Staying in roughly the same neck of the woods, I want to discuss a piece in the LA Times on the subject of limits to free speech. It's by Sarah Chayes and she starts by noting that not all speech is protected under the US constitution. Referring to Supreme Court Justice Oliver Wendell Holmes, who famously wrote that shouting fire in a theatre and causing a panic would not be protected, Chayes says that according to the current standard for restricting speech, 'only speech that has the intent and the likelihood of inciting imminent violence or lawbreaking can be limited'.
What interests me here is a distinction that emerges later in her column. The distinction is between imminent violence due to 'speech explicitly advocating violence' and imminent violence merely resulting from speech that is intentionally provocative.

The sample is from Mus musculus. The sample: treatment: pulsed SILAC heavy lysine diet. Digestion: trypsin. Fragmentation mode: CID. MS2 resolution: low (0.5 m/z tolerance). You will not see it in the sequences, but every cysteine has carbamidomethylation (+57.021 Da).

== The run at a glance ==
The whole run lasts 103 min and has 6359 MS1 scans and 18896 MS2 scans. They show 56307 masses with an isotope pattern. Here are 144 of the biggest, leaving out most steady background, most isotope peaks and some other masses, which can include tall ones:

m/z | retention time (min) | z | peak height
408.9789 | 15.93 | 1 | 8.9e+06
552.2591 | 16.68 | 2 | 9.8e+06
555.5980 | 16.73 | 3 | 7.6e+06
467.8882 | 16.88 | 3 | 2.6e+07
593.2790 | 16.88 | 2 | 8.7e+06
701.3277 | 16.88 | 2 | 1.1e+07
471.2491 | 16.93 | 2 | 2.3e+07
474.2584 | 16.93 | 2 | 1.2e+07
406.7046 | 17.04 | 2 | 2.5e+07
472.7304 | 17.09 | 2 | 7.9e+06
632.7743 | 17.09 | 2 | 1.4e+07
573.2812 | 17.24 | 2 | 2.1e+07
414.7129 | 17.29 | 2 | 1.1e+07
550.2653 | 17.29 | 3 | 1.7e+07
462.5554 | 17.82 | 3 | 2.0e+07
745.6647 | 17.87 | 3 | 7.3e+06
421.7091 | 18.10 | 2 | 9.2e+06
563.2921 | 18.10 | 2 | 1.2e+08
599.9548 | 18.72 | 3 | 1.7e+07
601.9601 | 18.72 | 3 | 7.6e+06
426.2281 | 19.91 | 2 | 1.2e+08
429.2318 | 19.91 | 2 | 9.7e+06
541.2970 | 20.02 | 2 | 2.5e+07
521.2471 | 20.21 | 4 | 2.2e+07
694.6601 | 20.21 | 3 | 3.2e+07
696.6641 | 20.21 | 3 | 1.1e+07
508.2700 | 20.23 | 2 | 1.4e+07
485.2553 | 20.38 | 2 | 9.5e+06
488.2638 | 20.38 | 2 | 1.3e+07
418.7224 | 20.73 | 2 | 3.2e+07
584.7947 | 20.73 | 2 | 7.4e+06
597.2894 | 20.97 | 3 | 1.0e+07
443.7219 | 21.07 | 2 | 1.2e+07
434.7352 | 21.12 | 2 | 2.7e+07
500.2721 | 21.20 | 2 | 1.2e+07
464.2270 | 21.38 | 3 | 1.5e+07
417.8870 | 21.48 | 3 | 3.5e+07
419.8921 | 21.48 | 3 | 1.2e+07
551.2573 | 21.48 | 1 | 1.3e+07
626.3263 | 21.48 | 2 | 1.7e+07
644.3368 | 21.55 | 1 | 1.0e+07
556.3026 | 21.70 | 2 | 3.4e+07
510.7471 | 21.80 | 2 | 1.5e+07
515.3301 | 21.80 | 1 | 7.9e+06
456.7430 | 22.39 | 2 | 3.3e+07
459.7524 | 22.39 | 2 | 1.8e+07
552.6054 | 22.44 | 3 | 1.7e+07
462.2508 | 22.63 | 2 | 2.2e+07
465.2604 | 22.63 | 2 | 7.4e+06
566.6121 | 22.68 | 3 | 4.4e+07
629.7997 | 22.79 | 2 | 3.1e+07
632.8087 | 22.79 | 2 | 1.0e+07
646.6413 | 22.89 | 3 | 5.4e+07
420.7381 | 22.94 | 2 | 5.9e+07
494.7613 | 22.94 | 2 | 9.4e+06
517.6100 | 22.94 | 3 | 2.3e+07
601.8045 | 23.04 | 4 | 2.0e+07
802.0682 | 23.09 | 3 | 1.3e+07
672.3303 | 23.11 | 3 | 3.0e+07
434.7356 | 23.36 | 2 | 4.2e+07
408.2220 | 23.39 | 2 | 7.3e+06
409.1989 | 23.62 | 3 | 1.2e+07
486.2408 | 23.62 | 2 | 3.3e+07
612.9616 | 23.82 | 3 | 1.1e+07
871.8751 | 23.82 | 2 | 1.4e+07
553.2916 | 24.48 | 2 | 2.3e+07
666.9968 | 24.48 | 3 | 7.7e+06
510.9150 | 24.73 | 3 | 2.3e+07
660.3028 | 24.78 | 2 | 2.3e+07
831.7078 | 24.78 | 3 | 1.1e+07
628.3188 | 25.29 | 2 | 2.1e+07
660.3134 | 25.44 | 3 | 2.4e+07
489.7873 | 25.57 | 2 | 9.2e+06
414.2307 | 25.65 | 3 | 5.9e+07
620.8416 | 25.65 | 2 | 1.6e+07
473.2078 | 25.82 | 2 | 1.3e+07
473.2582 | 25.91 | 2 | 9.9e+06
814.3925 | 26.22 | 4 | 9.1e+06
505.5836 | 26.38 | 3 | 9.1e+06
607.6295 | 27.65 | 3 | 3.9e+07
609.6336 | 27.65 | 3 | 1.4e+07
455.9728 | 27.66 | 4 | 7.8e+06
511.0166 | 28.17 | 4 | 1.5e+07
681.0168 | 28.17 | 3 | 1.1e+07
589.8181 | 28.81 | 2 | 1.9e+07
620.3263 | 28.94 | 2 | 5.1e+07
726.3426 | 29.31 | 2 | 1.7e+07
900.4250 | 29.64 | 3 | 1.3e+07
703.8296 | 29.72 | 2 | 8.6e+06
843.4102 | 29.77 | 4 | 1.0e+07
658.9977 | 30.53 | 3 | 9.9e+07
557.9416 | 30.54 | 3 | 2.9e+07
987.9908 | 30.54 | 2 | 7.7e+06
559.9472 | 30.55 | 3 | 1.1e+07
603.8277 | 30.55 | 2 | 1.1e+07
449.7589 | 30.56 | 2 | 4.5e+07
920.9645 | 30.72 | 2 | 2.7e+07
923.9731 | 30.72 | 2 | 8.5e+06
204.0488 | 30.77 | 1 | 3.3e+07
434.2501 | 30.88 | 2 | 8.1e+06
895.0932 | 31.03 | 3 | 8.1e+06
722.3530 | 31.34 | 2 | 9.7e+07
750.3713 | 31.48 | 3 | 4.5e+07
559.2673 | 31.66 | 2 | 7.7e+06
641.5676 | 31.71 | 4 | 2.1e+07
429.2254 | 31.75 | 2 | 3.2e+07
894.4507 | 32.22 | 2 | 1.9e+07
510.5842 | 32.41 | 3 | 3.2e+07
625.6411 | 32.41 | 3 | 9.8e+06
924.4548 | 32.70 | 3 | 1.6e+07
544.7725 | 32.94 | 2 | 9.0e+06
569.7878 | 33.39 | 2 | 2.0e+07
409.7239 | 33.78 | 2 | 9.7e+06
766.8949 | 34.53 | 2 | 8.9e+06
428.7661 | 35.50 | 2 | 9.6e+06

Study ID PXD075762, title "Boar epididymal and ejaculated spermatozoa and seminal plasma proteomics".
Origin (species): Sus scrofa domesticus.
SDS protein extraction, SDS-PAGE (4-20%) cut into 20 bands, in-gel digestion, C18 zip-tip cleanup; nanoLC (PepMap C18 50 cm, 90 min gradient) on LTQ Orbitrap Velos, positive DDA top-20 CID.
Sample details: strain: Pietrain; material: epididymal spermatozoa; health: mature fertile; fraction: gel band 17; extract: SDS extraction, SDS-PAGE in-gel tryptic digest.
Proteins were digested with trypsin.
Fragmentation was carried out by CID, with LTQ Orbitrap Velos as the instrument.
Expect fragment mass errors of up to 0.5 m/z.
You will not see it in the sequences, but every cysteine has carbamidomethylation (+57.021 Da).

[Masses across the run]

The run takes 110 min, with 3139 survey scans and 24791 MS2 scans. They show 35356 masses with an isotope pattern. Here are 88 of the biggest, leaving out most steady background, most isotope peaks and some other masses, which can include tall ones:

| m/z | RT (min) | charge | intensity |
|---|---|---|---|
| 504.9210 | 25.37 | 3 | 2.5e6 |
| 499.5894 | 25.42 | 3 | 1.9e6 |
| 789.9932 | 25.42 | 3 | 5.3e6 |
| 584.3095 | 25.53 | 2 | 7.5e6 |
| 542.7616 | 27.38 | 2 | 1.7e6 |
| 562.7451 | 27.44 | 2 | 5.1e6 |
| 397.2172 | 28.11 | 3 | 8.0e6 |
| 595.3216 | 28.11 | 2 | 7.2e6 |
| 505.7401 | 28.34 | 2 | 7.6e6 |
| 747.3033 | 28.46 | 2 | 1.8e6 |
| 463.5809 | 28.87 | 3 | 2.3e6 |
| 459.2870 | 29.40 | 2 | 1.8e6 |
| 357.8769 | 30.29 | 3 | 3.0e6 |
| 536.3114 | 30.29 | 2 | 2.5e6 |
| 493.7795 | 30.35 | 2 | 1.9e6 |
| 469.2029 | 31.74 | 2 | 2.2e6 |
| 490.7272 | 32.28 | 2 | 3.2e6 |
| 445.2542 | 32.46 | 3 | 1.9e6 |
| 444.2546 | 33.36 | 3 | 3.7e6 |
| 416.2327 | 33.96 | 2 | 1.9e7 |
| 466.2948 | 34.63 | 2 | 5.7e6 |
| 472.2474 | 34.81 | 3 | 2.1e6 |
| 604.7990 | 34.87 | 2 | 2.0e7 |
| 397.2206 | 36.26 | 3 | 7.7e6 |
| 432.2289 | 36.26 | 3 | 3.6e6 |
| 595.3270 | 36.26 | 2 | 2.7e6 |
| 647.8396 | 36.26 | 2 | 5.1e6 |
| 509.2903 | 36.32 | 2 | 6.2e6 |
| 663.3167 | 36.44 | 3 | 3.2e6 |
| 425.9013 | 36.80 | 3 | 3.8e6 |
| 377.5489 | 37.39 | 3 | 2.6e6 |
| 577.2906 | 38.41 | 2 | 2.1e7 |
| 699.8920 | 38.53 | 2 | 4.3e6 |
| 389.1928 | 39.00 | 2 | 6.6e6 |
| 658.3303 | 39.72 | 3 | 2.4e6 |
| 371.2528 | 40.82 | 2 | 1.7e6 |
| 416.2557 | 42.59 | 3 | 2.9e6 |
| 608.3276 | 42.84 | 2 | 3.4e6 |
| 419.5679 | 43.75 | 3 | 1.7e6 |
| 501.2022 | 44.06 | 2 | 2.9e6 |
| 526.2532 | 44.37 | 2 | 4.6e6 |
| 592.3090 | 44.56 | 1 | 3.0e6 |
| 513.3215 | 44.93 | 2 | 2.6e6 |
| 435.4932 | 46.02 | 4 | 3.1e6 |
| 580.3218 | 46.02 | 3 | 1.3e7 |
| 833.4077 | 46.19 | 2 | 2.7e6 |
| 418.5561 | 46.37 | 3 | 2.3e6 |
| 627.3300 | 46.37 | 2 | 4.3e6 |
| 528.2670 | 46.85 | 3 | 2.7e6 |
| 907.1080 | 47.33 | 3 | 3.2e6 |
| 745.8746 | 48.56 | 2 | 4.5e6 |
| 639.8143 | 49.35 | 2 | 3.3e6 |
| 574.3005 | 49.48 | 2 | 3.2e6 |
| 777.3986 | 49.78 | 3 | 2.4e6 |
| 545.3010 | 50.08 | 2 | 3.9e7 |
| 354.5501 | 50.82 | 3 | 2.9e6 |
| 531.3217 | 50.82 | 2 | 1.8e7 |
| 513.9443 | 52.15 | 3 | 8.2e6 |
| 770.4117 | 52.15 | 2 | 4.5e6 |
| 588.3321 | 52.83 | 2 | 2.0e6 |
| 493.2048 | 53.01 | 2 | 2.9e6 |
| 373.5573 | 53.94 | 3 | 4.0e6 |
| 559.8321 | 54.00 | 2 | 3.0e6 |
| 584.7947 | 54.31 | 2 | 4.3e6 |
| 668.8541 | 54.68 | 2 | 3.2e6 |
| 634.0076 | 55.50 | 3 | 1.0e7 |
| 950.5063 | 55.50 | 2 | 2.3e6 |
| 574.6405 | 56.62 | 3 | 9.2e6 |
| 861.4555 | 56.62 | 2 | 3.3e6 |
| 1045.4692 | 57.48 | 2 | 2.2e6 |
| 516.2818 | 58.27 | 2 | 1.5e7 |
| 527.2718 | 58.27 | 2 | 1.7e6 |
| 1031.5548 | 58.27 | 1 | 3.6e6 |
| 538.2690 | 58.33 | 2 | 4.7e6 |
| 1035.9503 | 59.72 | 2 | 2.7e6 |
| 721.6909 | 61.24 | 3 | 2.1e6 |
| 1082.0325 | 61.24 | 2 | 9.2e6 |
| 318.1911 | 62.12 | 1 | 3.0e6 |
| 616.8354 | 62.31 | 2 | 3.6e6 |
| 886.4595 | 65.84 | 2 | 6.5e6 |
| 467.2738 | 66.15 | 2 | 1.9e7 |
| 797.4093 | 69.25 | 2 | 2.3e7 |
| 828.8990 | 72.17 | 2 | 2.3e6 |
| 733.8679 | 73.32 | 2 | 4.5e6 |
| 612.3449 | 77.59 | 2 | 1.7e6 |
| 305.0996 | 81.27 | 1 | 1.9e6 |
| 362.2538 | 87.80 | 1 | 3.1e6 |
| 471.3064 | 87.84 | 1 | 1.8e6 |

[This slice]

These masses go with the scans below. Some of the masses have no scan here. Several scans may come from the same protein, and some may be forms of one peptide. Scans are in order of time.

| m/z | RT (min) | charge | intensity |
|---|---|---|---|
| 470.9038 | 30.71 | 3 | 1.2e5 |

I have no competence to pronounce on the state of US law, but this distinction strikes me as problematic - or, rather, the provocation side of the distinction does. The open urging of violence, I would have thought, can be identified independently of the subjective frame of mind of those being actively urged to it. On the other hand, provocation of violence, when nothing is being said explicitly in its favour but the beliefs of others are being mocked or insulted, is harder to define without reference to the susceptibility of the target audience. Some people are phlegmatic or indifferent, others irascible, yet others on the lookout for occasions for trouble, and so forth. Some are more easily provoked than others. Can this variation be a reliable basis for just and effective law? (Via Oliver.)